clock menu more-arrow no yes mobile

Filed under:

Yankees potential trade partner: Los Angeles Angels

If the Yankees are to add a pitcher, they might need look no further than their most recent opponents.

Los Angeles Angels v New York Yankees Photo by Sarah Stier/Getty Images

Not at all unlike the Yankees, the Los Angeles Angels are a team built around a couple of immovable parts. The Angels — the team with the sixth-highest payroll in baseball — have committed more than half of a billion dollars to Mike Trout and Anthony Rendon, with a likely mega-payday headed Shohei Ohtani’s way in a couple of years. Similarly, the Yankees have committed to spreading more than a half-billion across the likes of Giancarlo Stanton, DJ LeMahieu, and Gerrit Cole. Still, in two years, they’ll have to make a decision as to whether Aaron Judge will become a fourth massively expensive piece of the franchise’s future.

Unfortunately for the Angels, the biggest dissimilarity between the clubs is in the collection of parts that surround their main trio. In short, they’re not very good, and they’ve played even worse than that this season. They’re the reason that the Angels are eight games out of the playoffs, and that the best player of his generation has played in a single playoff series over the course of his career to date.

That gap between the two teams, however, isn’t as big as the Yankees would like it to be. Barring a “fall like a stone,” the Yankees may look to augment their current squad before the July 30th trade deadline. With Trout out for at least a couple more weeks, the Angels don’t have more than a puncher’s chance of jumping five teams to earn a Wild Card spot. In all likelihood, the Angels will enter the deadline as sellers.

Of their available wares, the Angels have a trio of pitchers on expiring deals that could potentially interest the Yankees, if the Bombers decide to add an arm. While the Yankees might need more help in the field and at the plate than on the mound, it’s not like they’re working with an abundance of pitching talent, and it can never hurt to have more pitching. If the Yankees and Angels find that their interests do align, it’ll likely be over a deal involving at least one of Dylan Bundy, Andrew Heaney, and Raisel Iglesias.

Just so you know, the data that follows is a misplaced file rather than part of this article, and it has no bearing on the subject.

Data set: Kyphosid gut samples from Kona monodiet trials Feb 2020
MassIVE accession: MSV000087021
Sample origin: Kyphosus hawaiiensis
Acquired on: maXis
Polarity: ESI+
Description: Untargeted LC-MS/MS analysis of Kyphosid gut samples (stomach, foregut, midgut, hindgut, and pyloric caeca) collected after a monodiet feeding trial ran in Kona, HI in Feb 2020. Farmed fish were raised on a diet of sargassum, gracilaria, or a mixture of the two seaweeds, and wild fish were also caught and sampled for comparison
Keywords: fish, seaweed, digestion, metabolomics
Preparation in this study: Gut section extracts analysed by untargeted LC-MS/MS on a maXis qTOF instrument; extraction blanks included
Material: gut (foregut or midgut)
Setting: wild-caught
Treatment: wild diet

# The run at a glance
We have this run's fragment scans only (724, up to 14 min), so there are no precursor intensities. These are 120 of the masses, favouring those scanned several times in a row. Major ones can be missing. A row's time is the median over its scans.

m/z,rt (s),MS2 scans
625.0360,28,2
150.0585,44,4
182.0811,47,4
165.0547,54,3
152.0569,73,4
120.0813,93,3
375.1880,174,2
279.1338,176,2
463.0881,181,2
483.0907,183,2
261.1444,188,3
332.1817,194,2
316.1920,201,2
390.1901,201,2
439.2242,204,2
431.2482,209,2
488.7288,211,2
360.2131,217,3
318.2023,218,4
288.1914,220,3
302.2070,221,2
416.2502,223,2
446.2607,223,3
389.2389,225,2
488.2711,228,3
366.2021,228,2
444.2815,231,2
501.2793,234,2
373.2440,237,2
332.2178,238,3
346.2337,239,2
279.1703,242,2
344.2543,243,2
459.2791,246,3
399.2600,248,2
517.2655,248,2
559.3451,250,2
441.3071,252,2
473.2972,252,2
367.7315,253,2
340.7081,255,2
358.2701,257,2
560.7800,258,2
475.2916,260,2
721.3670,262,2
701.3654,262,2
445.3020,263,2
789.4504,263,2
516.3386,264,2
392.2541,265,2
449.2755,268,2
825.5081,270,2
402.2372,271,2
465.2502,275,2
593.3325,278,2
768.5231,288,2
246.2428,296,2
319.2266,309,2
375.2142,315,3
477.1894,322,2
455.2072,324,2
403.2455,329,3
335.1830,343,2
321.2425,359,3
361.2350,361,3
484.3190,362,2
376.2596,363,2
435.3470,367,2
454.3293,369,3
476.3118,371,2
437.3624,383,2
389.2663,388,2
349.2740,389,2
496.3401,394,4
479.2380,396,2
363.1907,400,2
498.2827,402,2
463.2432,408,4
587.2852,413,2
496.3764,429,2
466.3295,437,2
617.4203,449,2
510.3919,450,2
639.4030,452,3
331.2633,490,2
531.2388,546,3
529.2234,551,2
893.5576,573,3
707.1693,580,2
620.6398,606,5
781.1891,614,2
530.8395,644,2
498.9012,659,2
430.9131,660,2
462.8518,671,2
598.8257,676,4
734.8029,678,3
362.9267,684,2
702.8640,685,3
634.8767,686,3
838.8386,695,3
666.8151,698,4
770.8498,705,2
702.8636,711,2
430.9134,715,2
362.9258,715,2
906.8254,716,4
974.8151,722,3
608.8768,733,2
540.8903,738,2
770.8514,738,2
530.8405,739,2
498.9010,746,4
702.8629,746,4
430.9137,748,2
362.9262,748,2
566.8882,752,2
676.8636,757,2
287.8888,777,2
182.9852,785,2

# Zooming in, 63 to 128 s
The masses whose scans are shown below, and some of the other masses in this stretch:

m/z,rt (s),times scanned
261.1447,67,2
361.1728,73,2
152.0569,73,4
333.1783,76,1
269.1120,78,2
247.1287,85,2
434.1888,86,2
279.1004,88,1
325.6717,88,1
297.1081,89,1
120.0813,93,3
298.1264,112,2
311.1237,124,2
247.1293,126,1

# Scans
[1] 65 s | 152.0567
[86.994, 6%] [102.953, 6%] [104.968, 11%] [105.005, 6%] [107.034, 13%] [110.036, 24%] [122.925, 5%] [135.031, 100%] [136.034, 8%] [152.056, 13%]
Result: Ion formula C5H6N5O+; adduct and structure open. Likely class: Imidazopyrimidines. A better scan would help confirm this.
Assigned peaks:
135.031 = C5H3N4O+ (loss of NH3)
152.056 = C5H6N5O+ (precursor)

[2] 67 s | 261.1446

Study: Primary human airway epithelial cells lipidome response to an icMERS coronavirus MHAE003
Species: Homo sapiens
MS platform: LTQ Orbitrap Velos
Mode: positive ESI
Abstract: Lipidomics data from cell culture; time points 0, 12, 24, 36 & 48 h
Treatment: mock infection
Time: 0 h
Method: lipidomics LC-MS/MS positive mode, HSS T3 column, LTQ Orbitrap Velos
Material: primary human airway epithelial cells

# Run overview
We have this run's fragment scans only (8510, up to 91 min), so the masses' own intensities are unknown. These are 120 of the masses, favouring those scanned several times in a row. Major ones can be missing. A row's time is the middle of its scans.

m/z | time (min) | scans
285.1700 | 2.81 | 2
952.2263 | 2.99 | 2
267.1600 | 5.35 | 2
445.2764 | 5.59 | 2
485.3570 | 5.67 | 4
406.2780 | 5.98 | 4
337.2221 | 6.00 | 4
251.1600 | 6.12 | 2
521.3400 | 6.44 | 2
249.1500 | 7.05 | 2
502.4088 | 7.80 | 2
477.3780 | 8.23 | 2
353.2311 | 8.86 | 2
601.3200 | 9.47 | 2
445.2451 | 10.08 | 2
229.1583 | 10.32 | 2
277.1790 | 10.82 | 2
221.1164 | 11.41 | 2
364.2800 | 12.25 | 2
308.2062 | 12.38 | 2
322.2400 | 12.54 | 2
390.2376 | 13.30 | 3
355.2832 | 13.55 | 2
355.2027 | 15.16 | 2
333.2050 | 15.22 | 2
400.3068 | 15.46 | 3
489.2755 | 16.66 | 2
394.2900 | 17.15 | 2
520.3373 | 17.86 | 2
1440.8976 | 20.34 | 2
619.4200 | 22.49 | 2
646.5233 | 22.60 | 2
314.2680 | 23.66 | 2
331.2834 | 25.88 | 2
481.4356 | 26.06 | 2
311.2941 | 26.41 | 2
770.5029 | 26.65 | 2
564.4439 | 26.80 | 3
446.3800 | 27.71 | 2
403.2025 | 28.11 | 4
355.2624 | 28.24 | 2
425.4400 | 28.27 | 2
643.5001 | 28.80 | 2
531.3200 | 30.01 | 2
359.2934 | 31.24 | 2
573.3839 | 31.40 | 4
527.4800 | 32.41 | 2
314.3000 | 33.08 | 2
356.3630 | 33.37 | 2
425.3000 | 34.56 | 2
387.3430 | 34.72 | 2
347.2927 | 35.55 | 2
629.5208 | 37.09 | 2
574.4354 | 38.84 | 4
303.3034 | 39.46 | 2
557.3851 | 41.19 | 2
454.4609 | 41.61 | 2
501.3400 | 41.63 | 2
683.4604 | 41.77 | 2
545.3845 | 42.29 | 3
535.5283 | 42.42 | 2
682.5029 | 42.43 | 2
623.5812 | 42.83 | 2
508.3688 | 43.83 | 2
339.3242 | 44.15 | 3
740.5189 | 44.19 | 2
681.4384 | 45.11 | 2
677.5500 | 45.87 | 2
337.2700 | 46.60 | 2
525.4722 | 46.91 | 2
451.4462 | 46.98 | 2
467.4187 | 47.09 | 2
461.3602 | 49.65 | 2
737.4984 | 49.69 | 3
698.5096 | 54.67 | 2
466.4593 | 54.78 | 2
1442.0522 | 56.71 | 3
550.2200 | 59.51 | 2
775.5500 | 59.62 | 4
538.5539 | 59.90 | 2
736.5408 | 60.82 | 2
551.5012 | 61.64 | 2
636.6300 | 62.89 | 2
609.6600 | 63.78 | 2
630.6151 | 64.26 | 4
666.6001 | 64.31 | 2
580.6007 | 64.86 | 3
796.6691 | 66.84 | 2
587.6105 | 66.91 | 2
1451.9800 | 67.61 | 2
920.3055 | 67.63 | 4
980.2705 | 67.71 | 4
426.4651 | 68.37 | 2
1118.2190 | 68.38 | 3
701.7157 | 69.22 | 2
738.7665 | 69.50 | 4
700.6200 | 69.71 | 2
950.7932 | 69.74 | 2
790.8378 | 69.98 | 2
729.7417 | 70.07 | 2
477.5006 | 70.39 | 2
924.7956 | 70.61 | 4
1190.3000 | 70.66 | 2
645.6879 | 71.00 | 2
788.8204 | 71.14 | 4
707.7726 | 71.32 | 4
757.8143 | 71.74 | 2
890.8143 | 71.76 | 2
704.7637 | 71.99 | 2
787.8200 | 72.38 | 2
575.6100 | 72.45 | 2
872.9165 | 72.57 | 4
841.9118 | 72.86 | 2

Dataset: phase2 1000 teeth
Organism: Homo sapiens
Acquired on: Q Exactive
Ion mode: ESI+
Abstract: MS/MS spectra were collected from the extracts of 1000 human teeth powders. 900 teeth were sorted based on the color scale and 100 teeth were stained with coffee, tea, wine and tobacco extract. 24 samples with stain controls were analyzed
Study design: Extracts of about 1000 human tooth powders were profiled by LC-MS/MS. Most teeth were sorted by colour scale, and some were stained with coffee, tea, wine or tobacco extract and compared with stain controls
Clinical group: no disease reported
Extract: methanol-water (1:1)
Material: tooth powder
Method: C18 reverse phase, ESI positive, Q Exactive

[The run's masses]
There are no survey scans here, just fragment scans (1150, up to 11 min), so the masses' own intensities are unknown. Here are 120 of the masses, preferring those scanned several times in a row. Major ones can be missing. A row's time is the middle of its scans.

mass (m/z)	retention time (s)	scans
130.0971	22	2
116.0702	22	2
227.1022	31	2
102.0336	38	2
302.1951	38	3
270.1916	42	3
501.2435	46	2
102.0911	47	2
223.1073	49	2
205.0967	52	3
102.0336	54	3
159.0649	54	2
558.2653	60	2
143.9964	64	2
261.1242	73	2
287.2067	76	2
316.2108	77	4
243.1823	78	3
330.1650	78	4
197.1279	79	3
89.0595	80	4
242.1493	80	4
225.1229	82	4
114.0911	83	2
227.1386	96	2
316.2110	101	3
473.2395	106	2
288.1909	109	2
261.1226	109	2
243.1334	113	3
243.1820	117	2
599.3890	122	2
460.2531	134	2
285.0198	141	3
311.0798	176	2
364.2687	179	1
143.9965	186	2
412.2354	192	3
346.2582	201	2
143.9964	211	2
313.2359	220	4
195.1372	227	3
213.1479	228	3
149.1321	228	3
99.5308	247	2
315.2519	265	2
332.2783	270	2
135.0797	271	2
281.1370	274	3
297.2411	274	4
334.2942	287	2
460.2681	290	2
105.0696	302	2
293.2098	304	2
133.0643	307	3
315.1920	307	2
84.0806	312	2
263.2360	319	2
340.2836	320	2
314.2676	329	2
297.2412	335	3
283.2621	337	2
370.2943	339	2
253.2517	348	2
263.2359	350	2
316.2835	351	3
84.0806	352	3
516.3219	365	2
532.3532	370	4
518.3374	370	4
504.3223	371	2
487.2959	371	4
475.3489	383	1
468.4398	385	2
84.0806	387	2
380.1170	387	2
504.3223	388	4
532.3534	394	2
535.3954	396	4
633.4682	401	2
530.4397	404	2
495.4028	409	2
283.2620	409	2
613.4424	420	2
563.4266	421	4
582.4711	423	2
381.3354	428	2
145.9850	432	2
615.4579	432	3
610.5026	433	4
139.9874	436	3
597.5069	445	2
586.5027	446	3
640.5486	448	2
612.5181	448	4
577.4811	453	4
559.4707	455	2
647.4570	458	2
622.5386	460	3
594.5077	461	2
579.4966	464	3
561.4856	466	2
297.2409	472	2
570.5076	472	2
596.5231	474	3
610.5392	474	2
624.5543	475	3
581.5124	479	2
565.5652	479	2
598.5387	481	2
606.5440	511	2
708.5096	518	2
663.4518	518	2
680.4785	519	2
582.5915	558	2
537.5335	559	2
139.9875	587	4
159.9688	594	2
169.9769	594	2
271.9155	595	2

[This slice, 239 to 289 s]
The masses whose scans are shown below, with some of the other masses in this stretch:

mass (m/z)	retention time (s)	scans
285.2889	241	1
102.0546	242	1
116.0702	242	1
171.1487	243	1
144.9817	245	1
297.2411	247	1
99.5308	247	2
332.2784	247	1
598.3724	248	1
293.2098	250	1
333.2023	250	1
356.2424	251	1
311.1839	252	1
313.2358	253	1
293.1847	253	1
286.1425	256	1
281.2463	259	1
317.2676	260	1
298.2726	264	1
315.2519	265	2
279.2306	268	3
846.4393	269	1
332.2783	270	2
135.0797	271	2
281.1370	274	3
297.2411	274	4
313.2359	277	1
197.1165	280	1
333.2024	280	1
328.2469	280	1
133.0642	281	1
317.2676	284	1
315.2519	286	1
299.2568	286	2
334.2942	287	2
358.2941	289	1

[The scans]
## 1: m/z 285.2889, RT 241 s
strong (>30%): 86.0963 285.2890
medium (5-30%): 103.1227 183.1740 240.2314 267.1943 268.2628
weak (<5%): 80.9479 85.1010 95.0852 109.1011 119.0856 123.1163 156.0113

All making between six and ten million dollars this season, the Yankees would have to be willing to go into the tax or send out enough salary to take on less than about three million more than they owe now. As of now, it seems unlikely that the Yankees would double down on a team that continues to limp towards the deadline, but if they’re set on cashing in on Frazier, Gardner, and/or prospects, they could hypothetically make something work.

Bundy entered the 2021 campaign as one of a handful of top-tier breakout candidates given his career-year in 2020 with awesome peripherals:

However, Bundy’s 2021 has been a dud so far, posting a bad-luck 6.79 ERA (4.67 xERA) with awful advanced stats across the board — bad enough to earn a recent demotion to the bullpen. Still, he’s a candidate for some positive regression this second half and could provide some back-end rotation help for a team that needs it.

Heaney has had a similarly disappointing season and, like Bundy, underperformed his xERA (4.40) by a full run (5.40 ERA). He too possesses a relatively slow, but high-spinning fastball. Unlike Bundy, Heaney wasn’t especially great last year with average peripherals and a 4.46 ERA, but he too has been decidedly worse. Bundy might have some upside considering the pedigree — he was the fourth overall pick in the 2011 MLB Draft — but neither appears to be a particularly appealing upgrade for the Yankees at this point in their respective careers. They can each eat some innings somewhere, but neither is likely to move the needle very far.

The third Angels pitcher conceivably worth targeting in a trade, Iglesias hasn’t performed up to the lofty standards he’s quietly set for himself over his seven-year career, but the advanced data and eye test tell the story of a downright filthy reliever. Despite his 3.74 ERA, mediocre for an elite-level closer, Iglesias has struck out more than 14 batters per nine innings pitched, the best mark of his career, and currently sports his best walk rate ever, allowing fewer than two free passes per nine. At a glance, his bright red Baseball Savant page gives some quick insight into just how nasty his stuff is.

Iglesias’ slider-two-seam combo consistently baffles batters, something suddenly no Yankee pitcher — from Gerrit Cole to Aroldis Chapman — appears capable of doing recently. While he’d certainly provide a nice boost to the bullpen, as a nine million dollar rental, he might be a bit too rich for these Yanks.

If the Yankees’ implosions against the Red Sox and Angels don’t count for the kind of meltdown the front office and ownership need to see to tear it down, I don’t know what does. At this point, it makes little sense for the Yankees to splurge in the middle of this disastrous season, cutting into their ability to do so next offseason just to potentially miss the playoffs either way. However, if they do decide that pitching is what they want, the Angels have a handful of arms who at least merit consideration.